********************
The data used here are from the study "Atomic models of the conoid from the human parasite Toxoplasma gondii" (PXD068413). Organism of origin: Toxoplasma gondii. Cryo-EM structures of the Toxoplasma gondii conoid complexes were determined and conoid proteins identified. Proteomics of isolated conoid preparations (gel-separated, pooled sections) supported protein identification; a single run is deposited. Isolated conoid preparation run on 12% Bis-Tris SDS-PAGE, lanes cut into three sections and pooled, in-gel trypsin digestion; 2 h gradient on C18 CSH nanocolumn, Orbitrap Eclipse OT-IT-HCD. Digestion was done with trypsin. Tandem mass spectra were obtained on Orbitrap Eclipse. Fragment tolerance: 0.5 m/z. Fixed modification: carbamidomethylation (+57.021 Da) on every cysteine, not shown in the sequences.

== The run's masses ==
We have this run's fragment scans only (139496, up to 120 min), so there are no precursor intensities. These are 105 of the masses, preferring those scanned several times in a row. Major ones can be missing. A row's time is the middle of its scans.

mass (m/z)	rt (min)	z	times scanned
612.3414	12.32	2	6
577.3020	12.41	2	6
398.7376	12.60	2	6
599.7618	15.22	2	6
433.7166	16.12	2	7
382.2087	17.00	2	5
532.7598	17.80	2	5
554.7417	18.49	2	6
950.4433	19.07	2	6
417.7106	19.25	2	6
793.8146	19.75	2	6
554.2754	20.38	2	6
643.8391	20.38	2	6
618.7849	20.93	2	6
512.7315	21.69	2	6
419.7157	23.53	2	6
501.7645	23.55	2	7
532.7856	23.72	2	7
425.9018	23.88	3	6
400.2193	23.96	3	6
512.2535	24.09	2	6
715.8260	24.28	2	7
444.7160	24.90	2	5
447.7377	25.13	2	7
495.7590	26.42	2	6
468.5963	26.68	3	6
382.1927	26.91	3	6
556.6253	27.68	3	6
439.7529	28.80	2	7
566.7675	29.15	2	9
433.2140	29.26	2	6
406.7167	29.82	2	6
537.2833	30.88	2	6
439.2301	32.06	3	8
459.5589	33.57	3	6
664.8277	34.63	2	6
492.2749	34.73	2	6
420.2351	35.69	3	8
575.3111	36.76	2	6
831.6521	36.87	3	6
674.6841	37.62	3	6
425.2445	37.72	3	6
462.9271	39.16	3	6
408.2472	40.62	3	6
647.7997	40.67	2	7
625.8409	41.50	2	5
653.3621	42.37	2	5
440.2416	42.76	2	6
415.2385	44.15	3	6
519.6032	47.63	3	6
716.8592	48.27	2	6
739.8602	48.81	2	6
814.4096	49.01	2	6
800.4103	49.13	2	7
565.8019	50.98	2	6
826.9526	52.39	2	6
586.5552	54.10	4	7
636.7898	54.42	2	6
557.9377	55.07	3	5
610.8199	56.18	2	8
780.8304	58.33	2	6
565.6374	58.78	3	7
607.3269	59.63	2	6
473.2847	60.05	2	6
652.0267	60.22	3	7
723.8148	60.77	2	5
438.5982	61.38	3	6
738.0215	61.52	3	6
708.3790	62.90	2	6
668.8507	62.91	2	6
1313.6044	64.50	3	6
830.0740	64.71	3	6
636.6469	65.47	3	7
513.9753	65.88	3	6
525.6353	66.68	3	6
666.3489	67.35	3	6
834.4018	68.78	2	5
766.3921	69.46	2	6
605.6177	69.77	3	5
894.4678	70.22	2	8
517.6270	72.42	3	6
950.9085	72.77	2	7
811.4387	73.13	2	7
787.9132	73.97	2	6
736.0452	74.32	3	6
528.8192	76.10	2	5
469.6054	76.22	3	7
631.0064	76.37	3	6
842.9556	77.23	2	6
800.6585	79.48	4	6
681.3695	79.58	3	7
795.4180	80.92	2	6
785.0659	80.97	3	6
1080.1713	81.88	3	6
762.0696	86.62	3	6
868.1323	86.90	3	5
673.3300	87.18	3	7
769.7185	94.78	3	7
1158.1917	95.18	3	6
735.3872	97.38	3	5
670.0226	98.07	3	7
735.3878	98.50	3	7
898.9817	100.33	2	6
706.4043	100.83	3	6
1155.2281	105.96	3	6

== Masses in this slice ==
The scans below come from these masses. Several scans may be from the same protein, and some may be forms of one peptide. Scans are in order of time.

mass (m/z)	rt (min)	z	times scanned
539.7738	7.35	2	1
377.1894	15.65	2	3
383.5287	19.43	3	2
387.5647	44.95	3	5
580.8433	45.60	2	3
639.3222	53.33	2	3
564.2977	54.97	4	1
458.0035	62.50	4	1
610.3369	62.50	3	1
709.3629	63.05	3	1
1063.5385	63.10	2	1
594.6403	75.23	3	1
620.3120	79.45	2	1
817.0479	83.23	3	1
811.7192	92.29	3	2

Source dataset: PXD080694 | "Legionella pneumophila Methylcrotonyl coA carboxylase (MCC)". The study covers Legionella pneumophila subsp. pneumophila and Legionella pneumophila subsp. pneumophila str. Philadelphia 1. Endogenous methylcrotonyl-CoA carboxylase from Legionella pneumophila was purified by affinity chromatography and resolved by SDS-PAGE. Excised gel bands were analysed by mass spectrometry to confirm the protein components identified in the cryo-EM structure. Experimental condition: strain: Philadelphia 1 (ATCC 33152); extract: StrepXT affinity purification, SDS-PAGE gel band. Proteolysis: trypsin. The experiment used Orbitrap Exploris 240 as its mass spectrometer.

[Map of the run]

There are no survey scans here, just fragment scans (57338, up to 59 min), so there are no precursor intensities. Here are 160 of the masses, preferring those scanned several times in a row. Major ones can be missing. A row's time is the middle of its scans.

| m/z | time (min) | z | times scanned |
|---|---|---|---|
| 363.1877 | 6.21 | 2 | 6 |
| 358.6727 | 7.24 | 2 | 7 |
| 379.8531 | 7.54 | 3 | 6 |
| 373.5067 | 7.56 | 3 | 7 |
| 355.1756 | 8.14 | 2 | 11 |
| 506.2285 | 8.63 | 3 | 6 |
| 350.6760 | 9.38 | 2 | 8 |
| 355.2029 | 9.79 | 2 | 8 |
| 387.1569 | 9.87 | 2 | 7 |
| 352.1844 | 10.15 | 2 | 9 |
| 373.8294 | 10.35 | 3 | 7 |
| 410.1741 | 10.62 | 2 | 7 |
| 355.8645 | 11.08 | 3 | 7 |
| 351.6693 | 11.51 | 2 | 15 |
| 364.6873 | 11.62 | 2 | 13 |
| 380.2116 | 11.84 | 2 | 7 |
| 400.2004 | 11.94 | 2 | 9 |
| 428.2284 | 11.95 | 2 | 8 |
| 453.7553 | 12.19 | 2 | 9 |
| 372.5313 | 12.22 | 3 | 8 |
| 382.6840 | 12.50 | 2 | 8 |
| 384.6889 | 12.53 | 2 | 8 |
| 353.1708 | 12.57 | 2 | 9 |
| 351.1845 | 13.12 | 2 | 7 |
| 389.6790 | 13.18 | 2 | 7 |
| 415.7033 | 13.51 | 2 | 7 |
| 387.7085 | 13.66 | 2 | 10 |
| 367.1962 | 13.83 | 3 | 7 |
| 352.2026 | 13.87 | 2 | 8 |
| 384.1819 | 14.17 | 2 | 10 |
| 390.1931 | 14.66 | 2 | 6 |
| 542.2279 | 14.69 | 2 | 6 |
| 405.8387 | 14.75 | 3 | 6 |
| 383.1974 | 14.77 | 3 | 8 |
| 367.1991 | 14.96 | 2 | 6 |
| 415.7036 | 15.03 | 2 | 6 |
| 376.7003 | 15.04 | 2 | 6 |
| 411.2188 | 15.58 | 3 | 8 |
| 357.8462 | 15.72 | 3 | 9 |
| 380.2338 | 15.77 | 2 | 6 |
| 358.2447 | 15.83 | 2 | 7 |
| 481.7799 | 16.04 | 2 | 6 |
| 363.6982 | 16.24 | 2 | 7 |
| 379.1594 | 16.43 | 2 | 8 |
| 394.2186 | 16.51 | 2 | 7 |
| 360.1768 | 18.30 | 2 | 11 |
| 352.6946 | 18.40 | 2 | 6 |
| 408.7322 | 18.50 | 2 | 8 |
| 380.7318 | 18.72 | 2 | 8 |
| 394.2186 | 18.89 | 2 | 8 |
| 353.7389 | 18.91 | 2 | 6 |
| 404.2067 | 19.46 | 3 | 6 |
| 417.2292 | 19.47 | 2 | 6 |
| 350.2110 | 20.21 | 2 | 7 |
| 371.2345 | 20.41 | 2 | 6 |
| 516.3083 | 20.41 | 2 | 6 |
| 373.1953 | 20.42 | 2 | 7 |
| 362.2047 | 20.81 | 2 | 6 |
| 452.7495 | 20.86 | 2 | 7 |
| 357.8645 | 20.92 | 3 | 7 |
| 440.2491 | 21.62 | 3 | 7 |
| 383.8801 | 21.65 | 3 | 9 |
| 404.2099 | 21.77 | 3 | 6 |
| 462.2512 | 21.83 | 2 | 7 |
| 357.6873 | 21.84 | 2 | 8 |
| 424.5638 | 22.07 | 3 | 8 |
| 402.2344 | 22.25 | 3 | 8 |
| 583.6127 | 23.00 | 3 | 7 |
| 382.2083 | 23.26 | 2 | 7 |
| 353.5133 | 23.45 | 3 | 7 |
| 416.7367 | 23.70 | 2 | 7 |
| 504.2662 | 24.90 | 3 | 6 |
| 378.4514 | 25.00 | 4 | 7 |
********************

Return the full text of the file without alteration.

The data used here are from the study "Atomic models of the conoid from the human parasite Toxoplasma gondii" (PXD068413). Organism of origin: Toxoplasma gondii. Cryo-EM structures of the Toxoplasma gondii conoid complexes were determined and conoid proteins identified. Proteomics of isolated conoid preparations (gel-separated, pooled sections) supported protein identification; a single run is deposited. Isolated conoid preparation run on 12% Bis-Tris SDS-PAGE, lanes cut into three sections and pooled, in-gel trypsin digestion; 2 h gradient on C18 CSH nanocolumn, Orbitrap Eclipse OT-IT-HCD. Digestion was done with trypsin. Tandem mass spectra were obtained on Orbitrap Eclipse. Fragment tolerance: 0.5 m/z. Fixed modification: carbamidomethylation (+57.021 Da) on every cysteine, not shown in the sequences.

== The run's masses ==
We have this run's fragment scans only (139496, up to 120 min), so there are no precursor intensities. These are 105 of the masses, preferring those scanned several times in a row. Major ones can be missing. A row's time is the middle of its scans.

mass (m/z)	rt (min)	z	times scanned
612.3414	12.32	2	6
577.3020	12.41	2	6
398.7376	12.60	2	6
599.7618	15.22	2	6
433.7166	16.12	2	7
382.2087	17.00	2	5
532.7598	17.80	2	5
554.7417	18.49	2	6
950.4433	19.07	2	6
417.7106	19.25	2	6
793.8146	19.75	2	6
554.2754	20.38	2	6
643.8391	20.38	2	6
618.7849	20.93	2	6
512.7315	21.69	2	6
419.7157	23.53	2	6
501.7645	23.55	2	7
532.7856	23.72	2	7
425.9018	23.88	3	6
400.2193	23.96	3	6
512.2535	24.09	2	6
715.8260	24.28	2	7
444.7160	24.90	2	5
447.7377	25.13	2	7
495.7590	26.42	2	6
468.5963	26.68	3	6
382.1927	26.91	3	6
556.6253	27.68	3	6
439.7529	28.80	2	7
566.7675	29.15	2	9
433.2140	29.26	2	6
406.7167	29.82	2	6
537.2833	30.88	2	6
439.2301	32.06	3	8
459.5589	33.57	3	6
664.8277	34.63	2	6
492.2749	34.73	2	6
420.2351	35.69	3	8
575.3111	36.76	2	6
831.6521	36.87	3	6
674.6841	37.62	3	6
425.2445	37.72	3	6
462.9271	39.16	3	6
408.2472	40.62	3	6
647.7997	40.67	2	7
625.8409	41.50	2	5
653.3621	42.37	2	5
440.2416	42.76	2	6
415.2385	44.15	3	6
519.6032	47.63	3	6
716.8592	48.27	2	6
739.8602	48.81	2	6
814.4096	49.01	2	6
800.4103	49.13	2	7
565.8019	50.98	2	6
826.9526	52.39	2	6
586.5552	54.10	4	7
636.7898	54.42	2	6
557.9377	55.07	3	5
610.8199	56.18	2	8
780.8304	58.33	2	6
565.6374	58.78	3	7
607.3269	59.63	2	6
473.2847	60.05	2	6
652.0267	60.22	3	7
723.8148	60.77	2	5
438.5982	61.38	3	6
738.0215	61.52	3	6
708.3790	62.90	2	6
668.8507	62.91	2	6
1313.6044	64.50	3	6
830.0740	64.71	3	6
636.6469	65.47	3	7
513.9753	65.88	3	6
525.6353	66.68	3	6
666.3489	67.35	3	6
834.4018	68.78	2	5
766.3921	69.46	2	6
605.6177	69.77	3	5
894.4678	70.22	2	8
517.6270	72.42	3	6
950.9085	72.77	2	7
811.4387	73.13	2	7
787.9132	73.97	2	6
736.0452	74.32	3	6
528.8192	76.10	2	5
469.6054	76.22	3	7
631.0064	76.37	3	6
842.9556	77.23	2	6
800.6585	79.48	4	6
681.3695	79.58	3	7
795.4180	80.92	2	6
785.0659	80.97	3	6
1080.1713	81.88	3	6
762.0696	86.62	3	6
868.1323	86.90	3	5
673.3300	87.18	3	7
769.7185	94.78	3	7
1158.1917	95.18	3	6
735.3872	97.38	3	5
670.0226	98.07	3	7
735.3878	98.50	3	7
898.9817	100.33	2	6
706.4043	100.83	3	6
1155.2281	105.96	3	6

== Masses in this slice ==
The scans below come from these masses. Several scans may be from the same protein, and some may be forms of one peptide. Scans are in order of time.

mass (m/z)	rt (min)	z	times scanned
539.7738	7.35	2	1
377.1894	15.65	2	3
383.5287	19.43	3	2
387.5647	44.95	3	5
580.8433	45.60	2	3
639.3222	53.33	2	3
564.2977	54.97	4	1
458.0035	62.50	4	1
610.3369	62.50	3	1
709.3629	63.05	3	1
1063.5385	63.10	2	1
594.6403	75.23	3	1
620.3120	79.45	2	1
817.0479	83.23	3	1
811.7192	92.29	3	2

Source dataset: PXD080694 | "Legionella pneumophila Methylcrotonyl coA carboxylase (MCC)". The study covers Legionella pneumophila subsp. pneumophila and Legionella pneumophila subsp. pneumophila str. Philadelphia 1. Endogenous methylcrotonyl-CoA carboxylase from Legionella pneumophila was purified by affinity chromatography and resolved by SDS-PAGE. Excised gel bands were analysed by mass spectrometry to confirm the protein components identified in the cryo-EM structure. Experimental condition: strain: Philadelphia 1 (ATCC 33152); extract: StrepXT affinity purification, SDS-PAGE gel band. Proteolysis: trypsin. The experiment used Orbitrap Exploris 240 as its mass spectrometer.

[Map of the run]

There are no survey scans here, just fragment scans (57338, up to 59 min), so there are no precursor intensities. Here are 160 of the masses, preferring those scanned several times in a row. Major ones can be missing. A row's time is the middle of its scans.

| m/z | time (min) | z | times scanned |
|---|---|---|---|
| 363.1877 | 6.21 | 2 | 6 |
| 358.6727 | 7.24 | 2 | 7 |
| 379.8531 | 7.54 | 3 | 6 |
| 373.5067 | 7.56 | 3 | 7 |
| 355.1756 | 8.14 | 2 | 11 |
| 506.2285 | 8.63 | 3 | 6 |
| 350.6760 | 9.38 | 2 | 8 |
| 355.2029 | 9.79 | 2 | 8 |
| 387.1569 | 9.87 | 2 | 7 |
| 352.1844 | 10.15 | 2 | 9 |
| 373.8294 | 10.35 | 3 | 7 |
| 410.1741 | 10.62 | 2 | 7 |
| 355.8645 | 11.08 | 3 | 7 |
| 351.6693 | 11.51 | 2 | 15 |
| 364.6873 | 11.62 | 2 | 13 |
| 380.2116 | 11.84 | 2 | 7 |
| 400.2004 | 11.94 | 2 | 9 |
| 428.2284 | 11.95 | 2 | 8 |
| 453.7553 | 12.19 | 2 | 9 |
| 372.5313 | 12.22 | 3 | 8 |
| 382.6840 | 12.50 | 2 | 8 |
| 384.6889 | 12.53 | 2 | 8 |
| 353.1708 | 12.57 | 2 | 9 |
| 351.1845 | 13.12 | 2 | 7 |
| 389.6790 | 13.18 | 2 | 7 |
| 415.7033 | 13.51 | 2 | 7 |
| 387.7085 | 13.66 | 2 | 10 |
| 367.1962 | 13.83 | 3 | 7 |
| 352.2026 | 13.87 | 2 | 8 |
| 384.1819 | 14.17 | 2 | 10 |
| 390.1931 | 14.66 | 2 | 6 |
| 542.2279 | 14.69 | 2 | 6 |
| 405.8387 | 14.75 | 3 | 6 |
| 383.1974 | 14.77 | 3 | 8 |
| 367.1991 | 14.96 | 2 | 6 |
| 415.7036 | 15.03 | 2 | 6 |
| 376.7003 | 15.04 | 2 | 6 |
| 411.2188 | 15.58 | 3 | 8 |
| 357.8462 | 15.72 | 3 | 9 |
| 380.2338 | 15.77 | 2 | 6 |
| 358.2447 | 15.83 | 2 | 7 |
| 481.7799 | 16.04 | 2 | 6 |
| 363.6982 | 16.24 | 2 | 7 |
| 379.1594 | 16.43 | 2 | 8 |
| 394.2186 | 16.51 | 2 | 7 |
| 360.1768 | 18.30 | 2 | 11 |
| 352.6946 | 18.40 | 2 | 6 |
| 408.7322 | 18.50 | 2 | 8 |
| 380.7318 | 18.72 | 2 | 8 |
| 394.2186 | 18.89 | 2 | 8 |
| 353.7389 | 18.91 | 2 | 6 |
| 404.2067 | 19.46 | 3 | 6 |
| 417.2292 | 19.47 | 2 | 6 |
| 350.2110 | 20.21 | 2 | 7 |
| 371.2345 | 20.41 | 2 | 6 |
| 516.3083 | 20.41 | 2 | 6 |
| 373.1953 | 20.42 | 2 | 7 |
| 362.2047 | 20.81 | 2 | 6 |
| 452.7495 | 20.86 | 2 | 7 |
| 357.8645 | 20.92 | 3 | 7 |
| 440.2491 | 21.62 | 3 | 7 |
| 383.8801 | 21.65 | 3 | 9 |
| 404.2099 | 21.77 | 3 | 6 |
| 462.2512 | 21.83 | 2 | 7 |
| 357.6873 | 21.84 | 2 | 8 |
| 424.5638 | 22.07 | 3 | 8 |
| 402.2344 | 22.25 | 3 | 8 |
| 583.6127 | 23.00 | 3 | 7 |
| 382.2083 | 23.26 | 2 | 7 |
| 353.5133 | 23.45 | 3 | 7 |
| 416.7367 | 23.70 | 2 | 7 |
| 504.2662 | 24.90 | 3 | 6 |
| 378.4514 | 25.00 | 4 | 7 |